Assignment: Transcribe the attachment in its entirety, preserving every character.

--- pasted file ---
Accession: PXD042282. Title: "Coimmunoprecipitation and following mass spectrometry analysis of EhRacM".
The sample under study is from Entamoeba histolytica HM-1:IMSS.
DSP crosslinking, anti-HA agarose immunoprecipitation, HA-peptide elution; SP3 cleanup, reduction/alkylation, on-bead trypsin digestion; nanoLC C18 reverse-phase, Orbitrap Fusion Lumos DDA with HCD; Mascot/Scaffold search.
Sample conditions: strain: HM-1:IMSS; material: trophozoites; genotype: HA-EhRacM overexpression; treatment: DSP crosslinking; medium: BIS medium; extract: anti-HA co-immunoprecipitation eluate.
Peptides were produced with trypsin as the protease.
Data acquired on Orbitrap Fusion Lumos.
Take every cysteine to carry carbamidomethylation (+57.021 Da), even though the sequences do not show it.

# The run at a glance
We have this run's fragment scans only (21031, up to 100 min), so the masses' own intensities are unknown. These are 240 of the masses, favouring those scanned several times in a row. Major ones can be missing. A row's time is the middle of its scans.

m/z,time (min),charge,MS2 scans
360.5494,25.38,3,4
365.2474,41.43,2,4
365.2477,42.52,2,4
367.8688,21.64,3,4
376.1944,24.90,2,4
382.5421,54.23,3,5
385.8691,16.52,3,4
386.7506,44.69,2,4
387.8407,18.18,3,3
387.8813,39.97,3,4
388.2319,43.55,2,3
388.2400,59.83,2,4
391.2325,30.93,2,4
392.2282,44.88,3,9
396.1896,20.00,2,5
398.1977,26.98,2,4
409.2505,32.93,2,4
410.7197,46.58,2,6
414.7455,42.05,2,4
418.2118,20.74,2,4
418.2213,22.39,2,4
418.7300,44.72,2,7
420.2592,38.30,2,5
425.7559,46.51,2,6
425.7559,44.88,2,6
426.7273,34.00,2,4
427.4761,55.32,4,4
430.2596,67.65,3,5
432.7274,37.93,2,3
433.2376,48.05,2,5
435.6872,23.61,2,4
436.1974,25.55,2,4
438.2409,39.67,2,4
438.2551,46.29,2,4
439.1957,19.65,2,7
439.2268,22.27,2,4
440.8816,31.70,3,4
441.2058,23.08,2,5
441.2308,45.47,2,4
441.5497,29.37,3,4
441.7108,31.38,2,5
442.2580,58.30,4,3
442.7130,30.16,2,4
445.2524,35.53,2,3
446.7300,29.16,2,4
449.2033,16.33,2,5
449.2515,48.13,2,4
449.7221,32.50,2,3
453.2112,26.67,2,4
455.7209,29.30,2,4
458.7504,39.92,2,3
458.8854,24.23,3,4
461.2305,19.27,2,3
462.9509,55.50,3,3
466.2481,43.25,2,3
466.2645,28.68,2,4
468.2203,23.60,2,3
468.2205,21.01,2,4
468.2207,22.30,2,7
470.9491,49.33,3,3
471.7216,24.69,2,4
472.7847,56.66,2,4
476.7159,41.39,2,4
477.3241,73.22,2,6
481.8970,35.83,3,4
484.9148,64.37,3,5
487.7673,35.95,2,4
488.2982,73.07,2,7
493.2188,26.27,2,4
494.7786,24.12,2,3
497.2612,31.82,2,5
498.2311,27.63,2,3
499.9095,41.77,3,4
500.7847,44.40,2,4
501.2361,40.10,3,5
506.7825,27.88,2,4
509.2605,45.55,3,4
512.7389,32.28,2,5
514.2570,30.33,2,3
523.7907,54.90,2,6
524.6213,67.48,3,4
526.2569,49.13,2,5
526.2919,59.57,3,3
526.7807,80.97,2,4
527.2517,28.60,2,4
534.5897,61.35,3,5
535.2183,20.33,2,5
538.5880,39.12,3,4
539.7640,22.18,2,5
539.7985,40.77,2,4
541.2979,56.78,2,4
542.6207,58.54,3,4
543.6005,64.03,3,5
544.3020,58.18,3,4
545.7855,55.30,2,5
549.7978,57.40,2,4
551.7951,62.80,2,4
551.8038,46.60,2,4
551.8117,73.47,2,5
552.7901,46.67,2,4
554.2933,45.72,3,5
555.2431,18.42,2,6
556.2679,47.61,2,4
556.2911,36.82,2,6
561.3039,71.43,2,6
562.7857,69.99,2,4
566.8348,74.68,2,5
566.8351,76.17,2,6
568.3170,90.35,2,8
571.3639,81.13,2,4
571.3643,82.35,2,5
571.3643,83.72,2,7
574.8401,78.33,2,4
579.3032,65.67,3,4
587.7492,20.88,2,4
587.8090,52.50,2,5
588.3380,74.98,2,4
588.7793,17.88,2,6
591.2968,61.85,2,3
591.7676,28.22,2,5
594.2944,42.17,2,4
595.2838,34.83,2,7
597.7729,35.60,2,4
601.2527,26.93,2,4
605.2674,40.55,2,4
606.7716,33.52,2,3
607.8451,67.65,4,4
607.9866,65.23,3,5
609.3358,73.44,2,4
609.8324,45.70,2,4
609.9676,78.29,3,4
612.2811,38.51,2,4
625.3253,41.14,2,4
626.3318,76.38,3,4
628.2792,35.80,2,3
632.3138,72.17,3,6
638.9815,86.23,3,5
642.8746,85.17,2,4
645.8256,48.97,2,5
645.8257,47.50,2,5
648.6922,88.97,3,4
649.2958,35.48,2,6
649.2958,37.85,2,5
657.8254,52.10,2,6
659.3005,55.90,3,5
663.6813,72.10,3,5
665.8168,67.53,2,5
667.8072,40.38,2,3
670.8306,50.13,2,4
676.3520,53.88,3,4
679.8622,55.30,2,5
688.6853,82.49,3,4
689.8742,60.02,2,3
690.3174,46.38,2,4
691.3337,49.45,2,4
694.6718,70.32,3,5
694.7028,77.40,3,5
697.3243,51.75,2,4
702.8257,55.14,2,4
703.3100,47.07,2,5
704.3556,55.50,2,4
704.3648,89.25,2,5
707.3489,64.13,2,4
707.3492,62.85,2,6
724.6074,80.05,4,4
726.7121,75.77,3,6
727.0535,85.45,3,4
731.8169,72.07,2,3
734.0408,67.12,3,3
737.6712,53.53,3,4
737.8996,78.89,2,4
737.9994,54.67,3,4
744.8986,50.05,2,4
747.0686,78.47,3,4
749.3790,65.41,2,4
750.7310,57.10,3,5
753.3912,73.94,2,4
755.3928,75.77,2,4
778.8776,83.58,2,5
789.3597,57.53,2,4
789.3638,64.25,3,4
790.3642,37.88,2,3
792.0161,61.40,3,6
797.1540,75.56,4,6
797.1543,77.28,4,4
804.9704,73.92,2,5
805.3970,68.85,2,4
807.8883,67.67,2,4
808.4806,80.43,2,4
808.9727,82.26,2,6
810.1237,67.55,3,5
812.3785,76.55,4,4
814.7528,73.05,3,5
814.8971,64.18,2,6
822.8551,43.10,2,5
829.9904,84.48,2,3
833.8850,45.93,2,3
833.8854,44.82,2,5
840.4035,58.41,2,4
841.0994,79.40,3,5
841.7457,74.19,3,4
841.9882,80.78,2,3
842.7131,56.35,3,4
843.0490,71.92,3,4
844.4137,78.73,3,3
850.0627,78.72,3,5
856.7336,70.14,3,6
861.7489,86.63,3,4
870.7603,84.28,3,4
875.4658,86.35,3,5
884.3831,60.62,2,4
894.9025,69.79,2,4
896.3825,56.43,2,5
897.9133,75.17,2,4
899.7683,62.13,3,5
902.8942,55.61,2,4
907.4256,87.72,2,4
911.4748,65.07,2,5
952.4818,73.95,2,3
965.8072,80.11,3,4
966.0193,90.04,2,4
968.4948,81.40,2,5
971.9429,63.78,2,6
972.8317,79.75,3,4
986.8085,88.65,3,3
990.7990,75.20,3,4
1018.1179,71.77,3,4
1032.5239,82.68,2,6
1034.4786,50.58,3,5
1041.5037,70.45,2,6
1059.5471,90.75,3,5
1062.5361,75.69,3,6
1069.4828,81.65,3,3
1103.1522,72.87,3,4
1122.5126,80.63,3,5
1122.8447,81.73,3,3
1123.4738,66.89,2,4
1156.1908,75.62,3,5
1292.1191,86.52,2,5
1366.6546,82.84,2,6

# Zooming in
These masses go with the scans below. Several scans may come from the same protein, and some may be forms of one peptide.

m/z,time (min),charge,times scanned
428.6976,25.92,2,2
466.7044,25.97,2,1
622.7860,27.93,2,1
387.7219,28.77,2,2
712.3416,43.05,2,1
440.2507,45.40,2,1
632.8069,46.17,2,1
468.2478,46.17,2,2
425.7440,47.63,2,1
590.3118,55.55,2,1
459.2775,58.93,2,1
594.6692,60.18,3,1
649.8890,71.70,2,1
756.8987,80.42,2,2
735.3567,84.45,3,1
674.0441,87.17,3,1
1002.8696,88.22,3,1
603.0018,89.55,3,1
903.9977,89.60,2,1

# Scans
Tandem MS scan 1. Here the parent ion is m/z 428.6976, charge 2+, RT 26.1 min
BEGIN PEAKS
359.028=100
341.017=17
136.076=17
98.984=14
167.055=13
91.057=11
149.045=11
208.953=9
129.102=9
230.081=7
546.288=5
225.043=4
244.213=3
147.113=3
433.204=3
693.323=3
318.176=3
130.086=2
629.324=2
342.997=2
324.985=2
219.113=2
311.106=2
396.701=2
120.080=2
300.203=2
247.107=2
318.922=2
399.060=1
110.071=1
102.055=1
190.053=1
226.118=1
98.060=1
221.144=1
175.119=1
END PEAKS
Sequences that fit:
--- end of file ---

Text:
Accession: PXD042282. Title: "Coimmunoprecipitation and following mass spectrometry analysis of EhRacM".
The sample under study is from Entamoeba histolytica HM-1:IMSS.
DSP crosslinking, anti-HA agarose immunoprecipitation, HA-peptide elution; SP3 cleanup, reduction/alkylation, on-bead trypsin digestion; nanoLC C18 reverse-phase, Orbitrap Fusion Lumos DDA with HCD; Mascot/Scaffold search.
Sample conditions: strain: HM-1:IMSS; material: trophozoites; genotype: HA-EhRacM overexpression; treatment: DSP crosslinking; medium: BIS medium; extract: anti-HA co-immunoprecipitation eluate.
Peptides were produced with trypsin as the protease.
Data acquired on Orbitrap Fusion Lumos.
Take every cysteine to carry carbamidomethylation (+57.021 Da), even though the sequences do not show it.

# The run at a glance
We have this run's fragment scans only (21031, up to 100 min), so the masses' own intensities are unknown. These are 240 of the masses, favouring those scanned several times in a row. Major ones can be missing. A row's time is the middle of its scans.

m/z,time (min),charge,MS2 scans
360.5494,25.38,3,4
365.2474,41.43,2,4
365.2477,42.52,2,4
367.8688,21.64,3,4
376.1944,24.90,2,4
382.5421,54.23,3,5
385.8691,16.52,3,4
386.7506,44.69,2,4
387.8407,18.18,3,3
387.8813,39.97,3,4
388.2319,43.55,2,3
388.2400,59.83,2,4
391.2325,30.93,2,4
392.2282,44.88,3,9
396.1896,20.00,2,5
398.1977,26.98,2,4
409.2505,32.93,2,4
410.7197,46.58,2,6
414.7455,42.05,2,4
418.2118,20.74,2,4
418.2213,22.39,2,4
418.7300,44.72,2,7
420.2592,38.30,2,5
425.7559,46.51,2,6
425.7559,44.88,2,6
426.7273,34.00,2,4
427.4761,55.32,4,4
430.2596,67.65,3,5
432.7274,37.93,2,3
433.2376,48.05,2,5
435.6872,23.61,2,4
436.1974,25.55,2,4
438.2409,39.67,2,4
438.2551,46.29,2,4
439.1957,19.65,2,7
439.2268,22.27,2,4
440.8816,31.70,3,4
441.2058,23.08,2,5
441.2308,45.47,2,4
441.5497,29.37,3,4
441.7108,31.38,2,5
442.2580,58.30,4,3
442.7130,30.16,2,4
445.2524,35.53,2,3
446.7300,29.16,2,4
449.2033,16.33,2,5
449.2515,48.13,2,4
449.7221,32.50,2,3
453.2112,26.67,2,4
455.7209,29.30,2,4
458.7504,39.92,2,3
458.8854,24.23,3,4
461.2305,19.27,2,3
462.9509,55.50,3,3
466.2481,43.25,2,3
466.2645,28.68,2,4
468.2203,23.60,2,3
468.2205,21.01,2,4
468.2207,22.30,2,7
470.9491,49.33,3,3
471.7216,24.69,2,4
472.7847,56.66,2,4
476.7159,41.39,2,4
477.3241,73.22,2,6
481.8970,35.83,3,4
484.9148,64.37,3,5
487.7673,35.95,2,4
488.2982,73.07,2,7
493.2188,26.27,2,4
494.7786,24.12,2,3
497.2612,31.82,2,5
498.2311,27.63,2,3
499.9095,41.77,3,4
500.7847,44.40,2,4
501.2361,40.10,3,5
506.7825,27.88,2,4
509.2605,45.55,3,4
512.7389,32.28,2,5
514.2570,30.33,2,3
523.7907,54.90,2,6
524.6213,67.48,3,4
526.2569,49.13,2,5
526.2919,59.57,3,3
526.7807,80.97,2,4
527.2517,28.60,2,4
534.5897,61.35,3,5
535.2183,20.33,2,5
538.5880,39.12,3,4
539.7640,22.18,2,5
539.7985,40.77,2,4
541.2979,56.78,2,4
542.6207,58.54,3,4
543.6005,64.03,3,5
544.3020,58.18,3,4
545.7855,55.30,2,5
549.7978,57.40,2,4
551.7951,62.80,2,4
551.8038,46.60,2,4
551.8117,73.47,2,5
552.7901,46.67,2,4
554.2933,45.72,3,5
555.2431,18.42,2,6
556.2679,47.61,2,4
556.2911,36.82,2,6
561.3039,71.43,2,6
562.7857,69.99,2,4
566.8348,74.68,2,5
566.8351,76.17,2,6
568.3170,90.35,2,8
571.3639,81.13,2,4
571.3643,82.35,2,5
571.3643,83.72,2,7
574.8401,78.33,2,4
579.3032,65.67,3,4
587.7492,20.88,2,4
587.8090,52.50,2,5
588.3380,74.98,2,4
588.7793,17.88,2,6
591.2968,61.85,2,3
591.7676,28.22,2,5
594.2944,42.17,2,4
595.2838,34.83,2,7
597.7729,35.60,2,4
601.2527,26.93,2,4
605.2674,40.55,2,4
606.7716,33.52,2,3
607.8451,67.65,4,4
607.9866,65.23,3,5
609.3358,73.44,2,4
609.8324,45.70,2,4
609.9676,78.29,3,4
612.2811,38.51,2,4
625.3253,41.14,2,4
626.3318,76.38,3,4
628.2792,35.80,2,3
632.3138,72.17,3,6
638.9815,86.23,3,5
642.8746,85.17,2,4
645.8256,48.97,2,5
645.8257,47.50,2,5
648.6922,88.97,3,4
649.2958,35.48,2,6
649.2958,37.85,2,5
657.8254,52.10,2,6
659.3005,55.90,3,5
663.6813,72.10,3,5
665.8168,67.53,2,5
667.8072,40.38,2,3
670.8306,50.13,2,4
676.3520,53.88,3,4
679.8622,55.30,2,5
688.6853,82.49,3,4
689.8742,60.02,2,3
690.3174,46.38,2,4
691.3337,49.45,2,4
694.6718,70.32,3,5
694.7028,77.40,3,5
697.3243,51.75,2,4
702.8257,55.14,2,4
703.3100,47.07,2,5
704.3556,55.50,2,4
704.3648,89.25,2,5
707.3489,64.13,2,4
707.3492,62.85,2,6
724.6074,80.05,4,4
726.7121,75.77,3,6
727.0535,85.45,3,4
731.8169,72.07,2,3
734.0408,67.12,3,3
737.6712,53.53,3,4
737.8996,78.89,2,4
737.9994,54.67,3,4
744.8986,50.05,2,4
747.0686,78.47,3,4
749.3790,65.41,2,4
750.7310,57.10,3,5
753.3912,73.94,2,4
755.3928,75.77,2,4
778.8776,83.58,2,5
789.3597,57.53,2,4
789.3638,64.25,3,4
790.3642,37.88,2,3
792.0161,61.40,3,6
797.1540,75.56,4,6
797.1543,77.28,4,4
804.9704,73.92,2,5
805.3970,68.85,2,4
807.8883,67.67,2,4
808.4806,80.43,2,4
808.9727,82.26,2,6
810.1237,67.55,3,5
812.3785,76.55,4,4
814.7528,73.05,3,5
814.8971,64.18,2,6
822.8551,43.10,2,5
829.9904,84.48,2,3
833.8850,45.93,2,3
833.8854,44.82,2,5
840.4035,58.41,2,4
841.0994,79.40,3,5
841.7457,74.19,3,4
841.9882,80.78,2,3
842.7131,56.35,3,4
843.0490,71.92,3,4
844.4137,78.73,3,3
850.0627,78.72,3,5
856.7336,70.14,3,6
861.7489,86.63,3,4
870.7603,84.28,3,4
875.4658,86.35,3,5
884.3831,60.62,2,4
894.9025,69.79,2,4
896.3825,56.43,2,5
897.9133,75.17,2,4
899.7683,62.13,3,5
902.8942,55.61,2,4
907.4256,87.72,2,4
911.4748,65.07,2,5
952.4818,73.95,2,3
965.8072,80.11,3,4
966.0193,90.04,2,4
968.4948,81.40,2,5
971.9429,63.78,2,6
972.8317,79.75,3,4
986.8085,88.65,3,3
990.7990,75.20,3,4
1018.1179,71.77,3,4
1032.5239,82.68,2,6
1034.4786,50.58,3,5
1041.5037,70.45,2,6
1059.5471,90.75,3,5
1062.5361,75.69,3,6
1069.4828,81.65,3,3
1103.1522,72.87,3,4
1122.5126,80.63,3,5
1122.8447,81.73,3,3
1123.4738,66.89,2,4
1156.1908,75.62,3,5
1292.1191,86.52,2,5
1366.6546,82.84,2,6

# Zooming in
These masses go with the scans below. Several scans may come from the same protein, and some may be forms of one peptide.

m/z,time (min),charge,times scanned
428.6976,25.92,2,2
466.7044,25.97,2,1
622.7860,27.93,2,1
387.7219,28.77,2,2
712.3416,43.05,2,1
440.2507,45.40,2,1
632.8069,46.17,2,1
468.2478,46.17,2,2
425.7440,47.63,2,1
590.3118,55.55,2,1
459.2775,58.93,2,1
594.6692,60.18,3,1
649.8890,71.70,2,1
756.8987,80.42,2,2
735.3567,84.45,3,1
674.0441,87.17,3,1
1002.8696,88.22,3,1
603.0018,89.55,3,1
903.9977,89.60,2,1

# Scans
Tandem MS scan 1. Here the parent ion is m/z 428.6976, charge 2+, RT 26.1 min
BEGIN PEAKS
359.028=100
341.017=17
136.076=17
98.984=14
167.055=13
91.057=11
149.045=11
208.953=9
129.102=9
230.081=7
546.288=5
225.043=4
244.213=3
147.113=3
433.204=3
693.323=3
318.176=3
130.086=2
629.324=2
342.997=2
324.985=2
219.113=2
311.106=2
396.701=2
120.080=2
300.203=2
247.107=2
318.922=2
399.060=1
110.071=1
102.055=1
190.053=1
226.118=1
98.060=1
221.144=1
175.119=1
END PEAKS
Sequences that fit: